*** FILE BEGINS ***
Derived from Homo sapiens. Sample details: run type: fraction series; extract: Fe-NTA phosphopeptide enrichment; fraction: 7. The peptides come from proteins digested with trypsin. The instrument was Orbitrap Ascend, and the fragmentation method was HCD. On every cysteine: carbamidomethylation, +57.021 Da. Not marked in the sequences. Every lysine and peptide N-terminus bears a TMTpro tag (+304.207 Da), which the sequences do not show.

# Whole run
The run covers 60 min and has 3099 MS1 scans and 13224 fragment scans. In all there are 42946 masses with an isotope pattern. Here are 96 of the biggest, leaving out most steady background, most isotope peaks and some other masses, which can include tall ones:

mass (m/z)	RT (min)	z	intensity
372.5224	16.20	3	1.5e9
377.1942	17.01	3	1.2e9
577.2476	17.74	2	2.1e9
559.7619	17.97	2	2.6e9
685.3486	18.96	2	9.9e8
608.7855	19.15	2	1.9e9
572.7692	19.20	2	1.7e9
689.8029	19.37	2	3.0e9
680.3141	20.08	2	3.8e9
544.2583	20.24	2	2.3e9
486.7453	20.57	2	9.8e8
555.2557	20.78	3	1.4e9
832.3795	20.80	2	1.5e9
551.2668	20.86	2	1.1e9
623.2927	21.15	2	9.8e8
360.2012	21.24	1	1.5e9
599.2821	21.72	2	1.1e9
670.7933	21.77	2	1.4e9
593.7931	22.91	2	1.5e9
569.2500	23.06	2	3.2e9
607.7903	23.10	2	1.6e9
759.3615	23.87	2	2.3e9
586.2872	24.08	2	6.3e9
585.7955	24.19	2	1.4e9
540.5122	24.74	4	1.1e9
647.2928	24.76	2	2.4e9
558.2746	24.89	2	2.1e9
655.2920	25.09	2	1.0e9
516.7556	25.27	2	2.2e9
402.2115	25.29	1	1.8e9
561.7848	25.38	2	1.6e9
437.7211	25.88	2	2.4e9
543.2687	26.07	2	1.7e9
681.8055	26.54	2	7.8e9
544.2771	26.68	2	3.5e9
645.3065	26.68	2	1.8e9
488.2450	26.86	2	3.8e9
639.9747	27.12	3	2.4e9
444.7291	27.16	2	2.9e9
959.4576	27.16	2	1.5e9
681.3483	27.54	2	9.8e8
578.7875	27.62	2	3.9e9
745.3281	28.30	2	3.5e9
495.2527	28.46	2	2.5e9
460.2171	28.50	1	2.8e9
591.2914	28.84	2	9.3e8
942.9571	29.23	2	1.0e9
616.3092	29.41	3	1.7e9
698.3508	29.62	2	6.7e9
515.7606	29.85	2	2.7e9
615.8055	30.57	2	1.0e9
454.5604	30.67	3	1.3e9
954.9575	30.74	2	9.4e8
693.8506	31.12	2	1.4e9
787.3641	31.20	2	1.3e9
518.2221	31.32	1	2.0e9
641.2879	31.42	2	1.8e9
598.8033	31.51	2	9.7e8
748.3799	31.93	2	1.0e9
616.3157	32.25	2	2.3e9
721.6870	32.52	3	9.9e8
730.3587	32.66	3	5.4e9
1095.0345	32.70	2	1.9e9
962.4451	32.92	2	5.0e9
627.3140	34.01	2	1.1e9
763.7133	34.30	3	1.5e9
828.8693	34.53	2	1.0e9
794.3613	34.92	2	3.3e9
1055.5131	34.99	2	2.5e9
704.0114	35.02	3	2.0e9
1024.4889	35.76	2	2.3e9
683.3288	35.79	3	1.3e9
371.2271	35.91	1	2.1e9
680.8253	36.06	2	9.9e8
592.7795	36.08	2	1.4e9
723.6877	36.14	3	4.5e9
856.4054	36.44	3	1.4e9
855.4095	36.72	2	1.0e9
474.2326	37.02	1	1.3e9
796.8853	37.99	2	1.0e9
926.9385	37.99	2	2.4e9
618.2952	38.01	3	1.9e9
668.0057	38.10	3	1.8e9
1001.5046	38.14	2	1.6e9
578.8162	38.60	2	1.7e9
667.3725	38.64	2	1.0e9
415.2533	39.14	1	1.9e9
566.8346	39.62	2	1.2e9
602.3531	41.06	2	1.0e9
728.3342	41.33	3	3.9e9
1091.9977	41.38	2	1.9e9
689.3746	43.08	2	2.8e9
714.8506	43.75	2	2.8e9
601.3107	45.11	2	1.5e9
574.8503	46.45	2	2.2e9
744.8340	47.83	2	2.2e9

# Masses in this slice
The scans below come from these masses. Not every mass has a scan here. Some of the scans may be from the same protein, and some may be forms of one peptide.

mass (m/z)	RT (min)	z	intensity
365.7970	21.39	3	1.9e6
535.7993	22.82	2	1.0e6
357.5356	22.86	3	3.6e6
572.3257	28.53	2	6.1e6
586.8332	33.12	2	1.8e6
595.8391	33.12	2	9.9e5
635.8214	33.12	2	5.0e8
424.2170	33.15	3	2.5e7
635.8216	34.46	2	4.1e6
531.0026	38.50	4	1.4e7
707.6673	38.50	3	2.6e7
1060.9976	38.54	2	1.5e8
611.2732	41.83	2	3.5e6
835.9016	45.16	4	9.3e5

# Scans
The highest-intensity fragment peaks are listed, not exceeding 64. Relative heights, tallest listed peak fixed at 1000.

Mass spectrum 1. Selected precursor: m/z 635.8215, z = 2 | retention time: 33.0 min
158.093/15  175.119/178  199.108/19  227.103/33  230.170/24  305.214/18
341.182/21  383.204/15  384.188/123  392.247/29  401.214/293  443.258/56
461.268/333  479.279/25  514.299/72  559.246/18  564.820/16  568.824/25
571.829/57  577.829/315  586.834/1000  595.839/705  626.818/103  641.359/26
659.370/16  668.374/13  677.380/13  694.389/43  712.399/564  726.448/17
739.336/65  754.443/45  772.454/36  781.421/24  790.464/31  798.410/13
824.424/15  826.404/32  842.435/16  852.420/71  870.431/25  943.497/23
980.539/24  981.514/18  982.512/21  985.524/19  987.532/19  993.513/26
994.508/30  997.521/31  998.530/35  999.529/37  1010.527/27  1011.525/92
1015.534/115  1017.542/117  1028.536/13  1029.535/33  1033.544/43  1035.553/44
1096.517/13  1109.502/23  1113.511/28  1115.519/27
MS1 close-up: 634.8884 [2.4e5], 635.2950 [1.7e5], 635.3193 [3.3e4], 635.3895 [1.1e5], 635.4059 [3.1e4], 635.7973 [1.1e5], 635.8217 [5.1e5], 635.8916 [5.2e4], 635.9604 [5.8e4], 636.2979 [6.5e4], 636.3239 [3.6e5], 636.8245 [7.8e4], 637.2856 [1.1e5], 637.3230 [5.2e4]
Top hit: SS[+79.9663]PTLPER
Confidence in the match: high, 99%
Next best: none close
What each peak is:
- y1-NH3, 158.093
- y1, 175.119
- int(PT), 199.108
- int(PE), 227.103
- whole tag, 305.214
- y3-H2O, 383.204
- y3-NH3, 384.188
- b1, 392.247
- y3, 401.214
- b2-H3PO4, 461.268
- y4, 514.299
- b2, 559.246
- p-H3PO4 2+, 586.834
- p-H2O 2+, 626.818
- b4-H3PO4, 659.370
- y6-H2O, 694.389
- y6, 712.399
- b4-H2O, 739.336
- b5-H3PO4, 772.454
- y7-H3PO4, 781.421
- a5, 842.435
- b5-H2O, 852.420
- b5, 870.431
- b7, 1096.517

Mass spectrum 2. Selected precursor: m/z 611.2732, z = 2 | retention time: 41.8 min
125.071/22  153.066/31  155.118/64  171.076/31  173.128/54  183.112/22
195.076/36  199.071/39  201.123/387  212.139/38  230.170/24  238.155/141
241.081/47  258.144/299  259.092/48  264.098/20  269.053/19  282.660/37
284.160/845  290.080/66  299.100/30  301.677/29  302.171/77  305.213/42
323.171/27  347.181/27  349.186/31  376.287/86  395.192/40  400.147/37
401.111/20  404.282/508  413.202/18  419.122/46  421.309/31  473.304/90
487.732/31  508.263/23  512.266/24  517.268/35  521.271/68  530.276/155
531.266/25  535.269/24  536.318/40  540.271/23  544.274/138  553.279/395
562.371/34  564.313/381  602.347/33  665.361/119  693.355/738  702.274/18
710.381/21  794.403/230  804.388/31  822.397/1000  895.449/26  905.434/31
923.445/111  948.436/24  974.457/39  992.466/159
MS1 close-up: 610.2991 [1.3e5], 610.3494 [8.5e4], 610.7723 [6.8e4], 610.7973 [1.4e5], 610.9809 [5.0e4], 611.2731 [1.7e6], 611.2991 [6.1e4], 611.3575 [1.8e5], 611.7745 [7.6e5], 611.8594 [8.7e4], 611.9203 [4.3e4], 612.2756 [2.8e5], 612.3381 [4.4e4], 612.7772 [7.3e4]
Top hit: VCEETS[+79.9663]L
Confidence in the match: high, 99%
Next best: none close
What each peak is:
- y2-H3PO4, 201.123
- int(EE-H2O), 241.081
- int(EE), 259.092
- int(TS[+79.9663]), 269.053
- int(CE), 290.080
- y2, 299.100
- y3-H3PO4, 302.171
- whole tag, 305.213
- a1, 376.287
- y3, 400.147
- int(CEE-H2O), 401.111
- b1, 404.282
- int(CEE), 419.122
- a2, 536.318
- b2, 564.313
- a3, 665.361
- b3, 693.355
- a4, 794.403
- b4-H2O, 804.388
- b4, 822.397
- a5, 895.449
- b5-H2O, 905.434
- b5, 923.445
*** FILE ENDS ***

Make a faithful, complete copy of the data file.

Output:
Derived from Homo sapiens. Sample details: run type: fraction series; extract: Fe-NTA phosphopeptide enrichment; fraction: 7. The peptides come from proteins digested with trypsin. The instrument was Orbitrap Ascend, and the fragmentation method was HCD. On every cysteine: carbamidomethylation, +57.021 Da. Not marked in the sequences. Every lysine and peptide N-terminus bears a TMTpro tag (+304.207 Da), which the sequences do not show.

# Whole run
The run covers 60 min and has 3099 MS1 scans and 13224 fragment scans. In all there are 42946 masses with an isotope pattern. Here are 96 of the biggest, leaving out most steady background, most isotope peaks and some other masses, which can include tall ones:

mass (m/z)	RT (min)	z	intensity
372.5224	16.20	3	1.5e9
377.1942	17.01	3	1.2e9
577.2476	17.74	2	2.1e9
559.7619	17.97	2	2.6e9
685.3486	18.96	2	9.9e8
608.7855	19.15	2	1.9e9
572.7692	19.20	2	1.7e9
689.8029	19.37	2	3.0e9
680.3141	20.08	2	3.8e9
544.2583	20.24	2	2.3e9
486.7453	20.57	2	9.8e8
555.2557	20.78	3	1.4e9
832.3795	20.80	2	1.5e9
551.2668	20.86	2	1.1e9
623.2927	21.15	2	9.8e8
360.2012	21.24	1	1.5e9
599.2821	21.72	2	1.1e9
670.7933	21.77	2	1.4e9
593.7931	22.91	2	1.5e9
569.2500	23.06	2	3.2e9
607.7903	23.10	2	1.6e9
759.3615	23.87	2	2.3e9
586.2872	24.08	2	6.3e9
585.7955	24.19	2	1.4e9
540.5122	24.74	4	1.1e9
647.2928	24.76	2	2.4e9
558.2746	24.89	2	2.1e9
655.2920	25.09	2	1.0e9
516.7556	25.27	2	2.2e9
402.2115	25.29	1	1.8e9
561.7848	25.38	2	1.6e9
437.7211	25.88	2	2.4e9
543.2687	26.07	2	1.7e9
681.8055	26.54	2	7.8e9
544.2771	26.68	2	3.5e9
645.3065	26.68	2	1.8e9
488.2450	26.86	2	3.8e9
639.9747	27.12	3	2.4e9
444.7291	27.16	2	2.9e9
959.4576	27.16	2	1.5e9
681.3483	27.54	2	9.8e8
578.7875	27.62	2	3.9e9
745.3281	28.30	2	3.5e9
495.2527	28.46	2	2.5e9
460.2171	28.50	1	2.8e9
591.2914	28.84	2	9.3e8
942.9571	29.23	2	1.0e9
616.3092	29.41	3	1.7e9
698.3508	29.62	2	6.7e9
515.7606	29.85	2	2.7e9
615.8055	30.57	2	1.0e9
454.5604	30.67	3	1.3e9
954.9575	30.74	2	9.4e8
693.8506	31.12	2	1.4e9
787.3641	31.20	2	1.3e9
518.2221	31.32	1	2.0e9
641.2879	31.42	2	1.8e9
598.8033	31.51	2	9.7e8
748.3799	31.93	2	1.0e9
616.3157	32.25	2	2.3e9
721.6870	32.52	3	9.9e8
730.3587	32.66	3	5.4e9
1095.0345	32.70	2	1.9e9
962.4451	32.92	2	5.0e9
627.3140	34.01	2	1.1e9
763.7133	34.30	3	1.5e9
828.8693	34.53	2	1.0e9
794.3613	34.92	2	3.3e9
1055.5131	34.99	2	2.5e9
704.0114	35.02	3	2.0e9
1024.4889	35.76	2	2.3e9
683.3288	35.79	3	1.3e9
371.2271	35.91	1	2.1e9
680.8253	36.06	2	9.9e8
592.7795	36.08	2	1.4e9
723.6877	36.14	3	4.5e9
856.4054	36.44	3	1.4e9
855.4095	36.72	2	1.0e9
474.2326	37.02	1	1.3e9
796.8853	37.99	2	1.0e9
926.9385	37.99	2	2.4e9
618.2952	38.01	3	1.9e9
668.0057	38.10	3	1.8e9
1001.5046	38.14	2	1.6e9
578.8162	38.60	2	1.7e9
667.3725	38.64	2	1.0e9
415.2533	39.14	1	1.9e9
566.8346	39.62	2	1.2e9
602.3531	41.06	2	1.0e9
728.3342	41.33	3	3.9e9
1091.9977	41.38	2	1.9e9
689.3746	43.08	2	2.8e9
714.8506	43.75	2	2.8e9
601.3107	45.11	2	1.5e9
574.8503	46.45	2	2.2e9
744.8340	47.83	2	2.2e9

# Masses in this slice
The scans below come from these masses. Not every mass has a scan here. Some of the scans may be from the same protein, and some may be forms of one peptide.

mass (m/z)	RT (min)	z	intensity
365.7970	21.39	3	1.9e6
535.7993	22.82	2	1.0e6
357.5356	22.86	3	3.6e6
572.3257	28.53	2	6.1e6
586.8332	33.12	2	1.8e6
595.8391	33.12	2	9.9e5
635.8214	33.12	2	5.0e8
424.2170	33.15	3	2.5e7
635.8216	34.46	2	4.1e6
531.0026	38.50	4	1.4e7
707.6673	38.50	3	2.6e7
1060.9976	38.54	2	1.5e8
611.2732	41.83	2	3.5e6
835.9016	45.16	4	9.3e5

# Scans
The highest-intensity fragment peaks are listed, not exceeding 64. Relative heights, tallest listed peak fixed at 1000.

Mass spectrum 1. Selected precursor: m/z 635.8215, z = 2 | retention time: 33.0 min
158.093/15  175.119/178  199.108/19  227.103/33  230.170/24  305.214/18
341.182/21  383.204/15  384.188/123  392.247/29  401.214/293  443.258/56
461.268/333  479.279/25  514.299/72  559.246/18  564.820/16  568.824/25
571.829/57  577.829/315  586.834/1000  595.839/705  626.818/103  641.359/26
659.370/16  668.374/13  677.380/13  694.389/43  712.399/564  726.448/17
739.336/65  754.443/45  772.454/36  781.421/24  790.464/31  798.410/13
824.424/15  826.404/32  842.435/16  852.420/71  870.431/25  943.497/23
980.539/24  981.514/18  982.512/21  985.524/19  987.532/19  993.513/26
994.508/30  997.521/31  998.530/35  999.529/37  1010.527/27  1011.525/92
1015.534/115  1017.542/117  1028.536/13  1029.535/33  1033.544/43  1035.553/44
1096.517/13  1109.502/23  1113.511/28  1115.519/27
MS1 close-up: 634.8884 [2.4e5], 635.2950 [1.7e5], 635.3193 [3.3e4], 635.3895 [1.1e5], 635.4059 [3.1e4], 635.7973 [1.1e5], 635.8217 [5.1e5], 635.8916 [5.2e4], 635.9604 [5.8e4], 636.2979 [6.5e4], 636.3239 [3.6e5], 636.8245 [7.8e4], 637.2856 [1.1e5], 637.3230 [5.2e4]
Top hit: SS[+79.9663]PTLPER
Confidence in the match: high, 99%
Next best: none close
What each peak is:
- y1-NH3, 158.093
- y1, 175.119
- int(PT), 199.108
- int(PE), 227.103
- whole tag, 305.214
- y3-H2O, 383.204
- y3-NH3, 384.188
- b1, 392.247
- y3, 401.214
- b2-H3PO4, 461.268
- y4, 514.299
- b2, 559.246
- p-H3PO4 2+, 586.834
- p-H2O 2+, 626.818
- b4-H3PO4, 659.370
- y6-H2O, 694.389
- y6, 712.399
- b4-H2O, 739.336
- b5-H3PO4, 772.454
- y7-H3PO4, 781.421
- a5, 842.435
- b5-H2O, 852.420
- b5, 870.431
- b7, 1096.517

Mass spectrum 2. Selected precursor: m/z 611.2732, z = 2 | retention time: 41.8 min
125.071/22  153.066/31  155.118/64  171.076/31  173.128/54  183.112/22
195.076/36  199.071/39  201.123/387  212.139/38  230.170/24  238.155/141
241.081/47  258.144/299  259.092/48  264.098/20  269.053/19  282.660/37
284.160/845  290.080/66  299.100/30  301.677/29  302.171/77  305.213/42
323.171/27  347.181/27  349.186/31  376.287/86  395.192/40  400.147/37
401.111/20  404.282/508  413.202/18  419.122/46  421.309/31  473.304/90
487.732/31  508.263/23  512.266/24  517.268/35  521.271/68  530.276/155
531.266/25  535.269/24  536.318/40  540.271/23  544.274/138  553.279/395
562.371/34  564.313/381  602.347/33  665.361/119  693.355/738  702.274/18
710.381/21  794.403/230  804.388/31  822.397/1000  895.449/26  905.434/31
923.445/111  948.436/24  974.457/39  992.466/159
MS1 close-up: 610.2991 [1.3e5], 610.3494 [8.5e4], 610.7723 [6.8e4], 610.7973 [1.4e5], 610.9809 [5.0e4], 611.2731 [1.7e6], 611.2991 [6.1e4], 611.3575 [1.8e5], 611.7745 [7.6e5], 611.8594 [8.7e4], 611.9203 [4.3e4], 612.2756 [2.8e5], 612.3381 [4.4e4], 612.7772 [7.3e4]
Top hit: VCEETS[+79.9663]L
Confidence in the match: high, 99%
Next best: none close
What each peak is:
- y2-H3PO4, 201.123
- int(EE-H2O), 241.081
- int(EE), 259.092
- int(TS[+79.9663]), 269.053
- int(CE), 290.080
- y2, 299.100
- y3-H3PO4, 302.171
- whole tag, 305.213
- a1, 376.287
- y3, 400.147
- int(CEE-H2O), 401.111
- b1, 404.282
- int(CEE), 419.122
- a2, 536.318
- b2, 564.313
- a3, 665.361
- b3, 693.355
- a4, 794.403
- b4-H2O, 804.388
- b4, 822.397
- a5, 895.449
- b5-H2O, 905.434
- b5, 923.445